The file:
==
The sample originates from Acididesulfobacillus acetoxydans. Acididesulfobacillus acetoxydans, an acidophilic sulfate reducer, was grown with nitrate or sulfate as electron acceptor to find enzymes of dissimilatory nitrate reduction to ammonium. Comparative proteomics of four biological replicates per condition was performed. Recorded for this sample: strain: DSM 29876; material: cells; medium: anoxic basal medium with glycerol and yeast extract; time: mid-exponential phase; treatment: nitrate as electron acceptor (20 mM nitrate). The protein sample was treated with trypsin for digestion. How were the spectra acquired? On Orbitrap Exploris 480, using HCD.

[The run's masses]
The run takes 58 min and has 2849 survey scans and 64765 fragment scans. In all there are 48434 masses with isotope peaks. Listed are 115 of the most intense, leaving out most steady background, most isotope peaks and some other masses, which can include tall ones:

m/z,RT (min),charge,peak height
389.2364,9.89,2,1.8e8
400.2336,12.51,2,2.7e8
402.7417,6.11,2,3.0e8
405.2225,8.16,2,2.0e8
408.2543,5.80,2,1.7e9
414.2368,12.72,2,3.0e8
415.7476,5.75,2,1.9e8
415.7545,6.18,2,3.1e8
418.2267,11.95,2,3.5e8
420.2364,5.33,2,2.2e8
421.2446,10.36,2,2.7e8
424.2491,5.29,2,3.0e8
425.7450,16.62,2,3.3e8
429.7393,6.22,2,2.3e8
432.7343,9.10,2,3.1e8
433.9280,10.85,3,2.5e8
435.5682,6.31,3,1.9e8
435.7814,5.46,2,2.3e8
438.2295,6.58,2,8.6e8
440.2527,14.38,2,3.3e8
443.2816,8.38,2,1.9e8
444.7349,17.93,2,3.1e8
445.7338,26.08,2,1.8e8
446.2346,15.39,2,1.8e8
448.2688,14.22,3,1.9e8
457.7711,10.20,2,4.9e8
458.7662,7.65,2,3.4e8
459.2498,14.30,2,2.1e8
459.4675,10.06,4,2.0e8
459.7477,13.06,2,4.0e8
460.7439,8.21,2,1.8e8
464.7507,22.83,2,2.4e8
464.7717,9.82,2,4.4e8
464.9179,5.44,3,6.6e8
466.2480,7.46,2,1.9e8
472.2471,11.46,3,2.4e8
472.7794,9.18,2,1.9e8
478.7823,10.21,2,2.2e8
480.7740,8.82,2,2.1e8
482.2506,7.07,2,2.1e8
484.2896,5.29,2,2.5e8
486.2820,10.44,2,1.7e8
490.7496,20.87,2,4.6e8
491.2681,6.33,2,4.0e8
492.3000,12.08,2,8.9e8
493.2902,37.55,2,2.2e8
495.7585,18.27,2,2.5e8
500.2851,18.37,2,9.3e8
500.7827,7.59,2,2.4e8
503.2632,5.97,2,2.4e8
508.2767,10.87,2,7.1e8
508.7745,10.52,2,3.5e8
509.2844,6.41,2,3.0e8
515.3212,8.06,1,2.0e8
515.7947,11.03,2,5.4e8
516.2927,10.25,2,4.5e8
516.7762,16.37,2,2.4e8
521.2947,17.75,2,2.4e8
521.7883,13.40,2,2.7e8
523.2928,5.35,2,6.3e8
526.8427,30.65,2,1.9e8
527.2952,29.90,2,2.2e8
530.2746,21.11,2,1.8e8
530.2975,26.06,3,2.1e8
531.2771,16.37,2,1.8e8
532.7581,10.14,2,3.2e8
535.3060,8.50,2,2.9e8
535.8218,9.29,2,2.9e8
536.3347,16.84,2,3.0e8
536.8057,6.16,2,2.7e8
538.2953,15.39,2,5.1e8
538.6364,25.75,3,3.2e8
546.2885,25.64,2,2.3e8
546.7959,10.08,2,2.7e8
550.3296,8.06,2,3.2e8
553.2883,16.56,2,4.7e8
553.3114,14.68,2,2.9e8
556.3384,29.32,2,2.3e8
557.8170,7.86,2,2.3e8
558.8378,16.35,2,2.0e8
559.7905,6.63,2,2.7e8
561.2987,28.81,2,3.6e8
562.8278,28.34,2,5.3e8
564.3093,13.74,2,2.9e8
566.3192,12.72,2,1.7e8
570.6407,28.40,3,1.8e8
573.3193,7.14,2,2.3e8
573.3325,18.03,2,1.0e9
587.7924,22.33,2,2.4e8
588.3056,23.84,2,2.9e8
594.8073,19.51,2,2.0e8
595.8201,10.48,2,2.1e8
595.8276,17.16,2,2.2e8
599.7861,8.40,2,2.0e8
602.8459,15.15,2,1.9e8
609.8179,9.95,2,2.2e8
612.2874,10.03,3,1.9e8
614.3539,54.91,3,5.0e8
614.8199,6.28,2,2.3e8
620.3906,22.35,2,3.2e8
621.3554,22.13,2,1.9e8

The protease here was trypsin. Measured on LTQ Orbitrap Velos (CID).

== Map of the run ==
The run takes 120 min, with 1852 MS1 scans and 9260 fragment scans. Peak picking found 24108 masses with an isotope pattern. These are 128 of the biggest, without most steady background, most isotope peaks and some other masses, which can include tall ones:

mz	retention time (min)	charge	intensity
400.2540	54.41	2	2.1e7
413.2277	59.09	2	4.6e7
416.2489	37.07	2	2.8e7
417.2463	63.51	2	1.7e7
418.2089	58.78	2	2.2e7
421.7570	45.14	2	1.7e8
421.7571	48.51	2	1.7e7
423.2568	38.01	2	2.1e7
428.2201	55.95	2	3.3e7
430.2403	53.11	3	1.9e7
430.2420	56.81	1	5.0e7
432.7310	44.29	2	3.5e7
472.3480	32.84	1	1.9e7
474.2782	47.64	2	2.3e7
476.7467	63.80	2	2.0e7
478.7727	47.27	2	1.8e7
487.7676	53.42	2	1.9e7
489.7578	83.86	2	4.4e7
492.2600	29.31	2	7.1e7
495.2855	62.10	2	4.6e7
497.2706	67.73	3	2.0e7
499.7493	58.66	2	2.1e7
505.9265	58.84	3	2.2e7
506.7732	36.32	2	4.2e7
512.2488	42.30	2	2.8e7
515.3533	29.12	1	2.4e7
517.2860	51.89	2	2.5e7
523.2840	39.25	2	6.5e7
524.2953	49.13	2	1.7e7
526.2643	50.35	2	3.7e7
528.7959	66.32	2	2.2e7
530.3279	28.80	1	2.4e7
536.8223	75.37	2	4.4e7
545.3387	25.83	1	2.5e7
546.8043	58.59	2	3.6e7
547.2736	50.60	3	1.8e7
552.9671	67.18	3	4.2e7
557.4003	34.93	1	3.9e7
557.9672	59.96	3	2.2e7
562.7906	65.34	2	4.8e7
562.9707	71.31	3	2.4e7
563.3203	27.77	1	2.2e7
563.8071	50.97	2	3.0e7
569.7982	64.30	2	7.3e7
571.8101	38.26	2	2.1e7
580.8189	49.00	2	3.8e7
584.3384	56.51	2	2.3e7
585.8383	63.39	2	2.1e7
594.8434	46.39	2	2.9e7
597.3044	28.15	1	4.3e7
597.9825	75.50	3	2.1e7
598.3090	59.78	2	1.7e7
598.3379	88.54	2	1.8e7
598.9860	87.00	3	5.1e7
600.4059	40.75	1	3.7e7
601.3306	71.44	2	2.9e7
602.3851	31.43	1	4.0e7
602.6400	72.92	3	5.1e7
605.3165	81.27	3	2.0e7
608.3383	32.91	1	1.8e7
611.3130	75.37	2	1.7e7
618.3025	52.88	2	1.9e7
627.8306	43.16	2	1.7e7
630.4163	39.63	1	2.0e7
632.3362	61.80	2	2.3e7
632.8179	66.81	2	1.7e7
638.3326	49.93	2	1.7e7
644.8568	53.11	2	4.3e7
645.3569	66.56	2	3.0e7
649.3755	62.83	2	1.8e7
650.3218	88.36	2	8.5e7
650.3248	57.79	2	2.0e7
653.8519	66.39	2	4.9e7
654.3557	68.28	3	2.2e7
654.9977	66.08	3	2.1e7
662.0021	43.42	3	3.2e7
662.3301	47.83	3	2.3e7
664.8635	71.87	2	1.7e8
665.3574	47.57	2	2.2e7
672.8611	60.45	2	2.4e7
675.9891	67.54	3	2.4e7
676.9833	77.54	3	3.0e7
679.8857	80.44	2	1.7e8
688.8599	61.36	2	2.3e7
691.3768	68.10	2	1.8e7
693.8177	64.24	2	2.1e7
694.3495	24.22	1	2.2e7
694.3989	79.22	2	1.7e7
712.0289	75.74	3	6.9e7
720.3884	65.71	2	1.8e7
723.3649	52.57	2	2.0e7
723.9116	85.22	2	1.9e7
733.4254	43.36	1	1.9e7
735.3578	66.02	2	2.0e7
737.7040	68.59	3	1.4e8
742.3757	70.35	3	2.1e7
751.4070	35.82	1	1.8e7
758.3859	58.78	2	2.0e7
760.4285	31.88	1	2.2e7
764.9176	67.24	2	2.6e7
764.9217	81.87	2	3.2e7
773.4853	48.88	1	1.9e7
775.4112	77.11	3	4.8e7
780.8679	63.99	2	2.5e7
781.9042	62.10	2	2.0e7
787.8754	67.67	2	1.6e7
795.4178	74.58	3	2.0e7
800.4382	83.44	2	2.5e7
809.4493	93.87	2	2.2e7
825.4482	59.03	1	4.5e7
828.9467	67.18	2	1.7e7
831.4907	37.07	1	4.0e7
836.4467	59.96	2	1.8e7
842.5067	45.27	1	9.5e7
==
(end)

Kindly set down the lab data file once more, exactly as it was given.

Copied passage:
The sample originates from Acididesulfobacillus acetoxydans. Acididesulfobacillus acetoxydans, an acidophilic sulfate reducer, was grown with nitrate or sulfate as electron acceptor to find enzymes of dissimilatory nitrate reduction to ammonium. Comparative proteomics of four biological replicates per condition was performed. Recorded for this sample: strain: DSM 29876; material: cells; medium: anoxic basal medium with glycerol and yeast extract; time: mid-exponential phase; treatment: nitrate as electron acceptor (20 mM nitrate). The protein sample was treated with trypsin for digestion. How were the spectra acquired? On Orbitrap Exploris 480, using HCD.

[The run's masses]
The run takes 58 min and has 2849 survey scans and 64765 fragment scans. In all there are 48434 masses with isotope peaks. Listed are 115 of the most intense, leaving out most steady background, most isotope peaks and some other masses, which can include tall ones:

m/z,RT (min),charge,peak height
389.2364,9.89,2,1.8e8
400.2336,12.51,2,2.7e8
402.7417,6.11,2,3.0e8
405.2225,8.16,2,2.0e8
408.2543,5.80,2,1.7e9
414.2368,12.72,2,3.0e8
415.7476,5.75,2,1.9e8
415.7545,6.18,2,3.1e8
418.2267,11.95,2,3.5e8
420.2364,5.33,2,2.2e8
421.2446,10.36,2,2.7e8
424.2491,5.29,2,3.0e8
425.7450,16.62,2,3.3e8
429.7393,6.22,2,2.3e8
432.7343,9.10,2,3.1e8
433.9280,10.85,3,2.5e8
435.5682,6.31,3,1.9e8
435.7814,5.46,2,2.3e8
438.2295,6.58,2,8.6e8
440.2527,14.38,2,3.3e8
443.2816,8.38,2,1.9e8
444.7349,17.93,2,3.1e8
445.7338,26.08,2,1.8e8
446.2346,15.39,2,1.8e8
448.2688,14.22,3,1.9e8
457.7711,10.20,2,4.9e8
458.7662,7.65,2,3.4e8
459.2498,14.30,2,2.1e8
459.4675,10.06,4,2.0e8
459.7477,13.06,2,4.0e8
460.7439,8.21,2,1.8e8
464.7507,22.83,2,2.4e8
464.7717,9.82,2,4.4e8
464.9179,5.44,3,6.6e8
466.2480,7.46,2,1.9e8
472.2471,11.46,3,2.4e8
472.7794,9.18,2,1.9e8
478.7823,10.21,2,2.2e8
480.7740,8.82,2,2.1e8
482.2506,7.07,2,2.1e8
484.2896,5.29,2,2.5e8
486.2820,10.44,2,1.7e8
490.7496,20.87,2,4.6e8
491.2681,6.33,2,4.0e8
492.3000,12.08,2,8.9e8
493.2902,37.55,2,2.2e8
495.7585,18.27,2,2.5e8
500.2851,18.37,2,9.3e8
500.7827,7.59,2,2.4e8
503.2632,5.97,2,2.4e8
508.2767,10.87,2,7.1e8
508.7745,10.52,2,3.5e8
509.2844,6.41,2,3.0e8
515.3212,8.06,1,2.0e8
515.7947,11.03,2,5.4e8
516.2927,10.25,2,4.5e8
516.7762,16.37,2,2.4e8
521.2947,17.75,2,2.4e8
521.7883,13.40,2,2.7e8
523.2928,5.35,2,6.3e8
526.8427,30.65,2,1.9e8
527.2952,29.90,2,2.2e8
530.2746,21.11,2,1.8e8
530.2975,26.06,3,2.1e8
531.2771,16.37,2,1.8e8
532.7581,10.14,2,3.2e8
535.3060,8.50,2,2.9e8
535.8218,9.29,2,2.9e8
536.3347,16.84,2,3.0e8
536.8057,6.16,2,2.7e8
538.2953,15.39,2,5.1e8
538.6364,25.75,3,3.2e8
546.2885,25.64,2,2.3e8
546.7959,10.08,2,2.7e8
550.3296,8.06,2,3.2e8
553.2883,16.56,2,4.7e8
553.3114,14.68,2,2.9e8
556.3384,29.32,2,2.3e8
557.8170,7.86,2,2.3e8
558.8378,16.35,2,2.0e8
559.7905,6.63,2,2.7e8
561.2987,28.81,2,3.6e8
562.8278,28.34,2,5.3e8
564.3093,13.74,2,2.9e8
566.3192,12.72,2,1.7e8
570.6407,28.40,3,1.8e8
573.3193,7.14,2,2.3e8
573.3325,18.03,2,1.0e9
587.7924,22.33,2,2.4e8
588.3056,23.84,2,2.9e8
594.8073,19.51,2,2.0e8
595.8201,10.48,2,2.1e8
595.8276,17.16,2,2.2e8
599.7861,8.40,2,2.0e8
602.8459,15.15,2,1.9e8
609.8179,9.95,2,2.2e8
612.2874,10.03,3,1.9e8
614.3539,54.91,3,5.0e8
614.8199,6.28,2,2.3e8
620.3906,22.35,2,3.2e8
621.3554,22.13,2,1.9e8

The protease here was trypsin. Measured on LTQ Orbitrap Velos (CID).

== Map of the run ==
The run takes 120 min, with 1852 MS1 scans and 9260 fragment scans. Peak picking found 24108 masses with an isotope pattern. These are 128 of the biggest, without most steady background, most isotope peaks and some other masses, which can include tall ones:

mz	retention time (min)	charge	intensity
400.2540	54.41	2	2.1e7
413.2277	59.09	2	4.6e7
416.2489	37.07	2	2.8e7
417.2463	63.51	2	1.7e7
418.2089	58.78	2	2.2e7
421.7570	45.14	2	1.7e8
421.7571	48.51	2	1.7e7
423.2568	38.01	2	2.1e7
428.2201	55.95	2	3.3e7
430.2403	53.11	3	1.9e7
430.2420	56.81	1	5.0e7
432.7310	44.29	2	3.5e7
472.3480	32.84	1	1.9e7
474.2782	47.64	2	2.3e7
476.7467	63.80	2	2.0e7
478.7727	47.27	2	1.8e7
487.7676	53.42	2	1.9e7
489.7578	83.86	2	4.4e7
492.2600	29.31	2	7.1e7
495.2855	62.10	2	4.6e7
497.2706	67.73	3	2.0e7
499.7493	58.66	2	2.1e7
505.9265	58.84	3	2.2e7
506.7732	36.32	2	4.2e7
512.2488	42.30	2	2.8e7
515.3533	29.12	1	2.4e7
517.2860	51.89	2	2.5e7
523.2840	39.25	2	6.5e7
524.2953	49.13	2	1.7e7
526.2643	50.35	2	3.7e7
528.7959	66.32	2	2.2e7
530.3279	28.80	1	2.4e7
536.8223	75.37	2	4.4e7
545.3387	25.83	1	2.5e7
546.8043	58.59	2	3.6e7
547.2736	50.60	3	1.8e7
552.9671	67.18	3	4.2e7
557.4003	34.93	1	3.9e7
557.9672	59.96	3	2.2e7
562.7906	65.34	2	4.8e7
562.9707	71.31	3	2.4e7
563.3203	27.77	1	2.2e7
563.8071	50.97	2	3.0e7
569.7982	64.30	2	7.3e7
571.8101	38.26	2	2.1e7
580.8189	49.00	2	3.8e7
584.3384	56.51	2	2.3e7
585.8383	63.39	2	2.1e7
594.8434	46.39	2	2.9e7
597.3044	28.15	1	4.3e7
597.9825	75.50	3	2.1e7
598.3090	59.78	2	1.7e7
598.3379	88.54	2	1.8e7
598.9860	87.00	3	5.1e7
600.4059	40.75	1	3.7e7
601.3306	71.44	2	2.9e7
602.3851	31.43	1	4.0e7
602.6400	72.92	3	5.1e7
605.3165	81.27	3	2.0e7
608.3383	32.91	1	1.8e7
611.3130	75.37	2	1.7e7
618.3025	52.88	2	1.9e7
627.8306	43.16	2	1.7e7
630.4163	39.63	1	2.0e7
632.3362	61.80	2	2.3e7
632.8179	66.81	2	1.7e7
638.3326	49.93	2	1.7e7
644.8568	53.11	2	4.3e7
645.3569	66.56	2	3.0e7
649.3755	62.83	2	1.8e7
650.3218	88.36	2	8.5e7
650.3248	57.79	2	2.0e7
653.8519	66.39	2	4.9e7
654.3557	68.28	3	2.2e7
654.9977	66.08	3	2.1e7
662.0021	43.42	3	3.2e7
662.3301	47.83	3	2.3e7
664.8635	71.87	2	1.7e8
665.3574	47.57	2	2.2e7
672.8611	60.45	2	2.4e7
675.9891	67.54	3	2.4e7
676.9833	77.54	3	3.0e7
679.8857	80.44	2	1.7e8
688.8599	61.36	2	2.3e7
691.3768	68.10	2	1.8e7
693.8177	64.24	2	2.1e7
694.3495	24.22	1	2.2e7
694.3989	79.22	2	1.7e7
712.0289	75.74	3	6.9e7
720.3884	65.71	2	1.8e7
723.3649	52.57	2	2.0e7
723.9116	85.22	2	1.9e7
733.4254	43.36	1	1.9e7
735.3578	66.02	2	2.0e7
737.7040	68.59	3	1.4e8
742.3757	70.35	3	2.1e7
751.4070	35.82	1	1.8e7
758.3859	58.78	2	2.0e7
760.4285	31.88	1	2.2e7
764.9176	67.24	2	2.6e7
764.9217	81.87	2	3.2e7
773.4853	48.88	1	1.9e7
775.4112	77.11	3	4.8e7
780.8679	63.99	2	2.5e7
781.9042	62.10	2	2.0e7
787.8754	67.67	2	1.6e7
795.4178	74.58	3	2.0e7
800.4382	83.44	2	2.5e7
809.4493	93.87	2	2.2e7
825.4482	59.03	1	4.5e7
828.9467	67.18	2	1.7e7
831.4907	37.07	1	4.0e7
836.4467	59.96	2	1.8e7
842.5067	45.27	1	9.5e7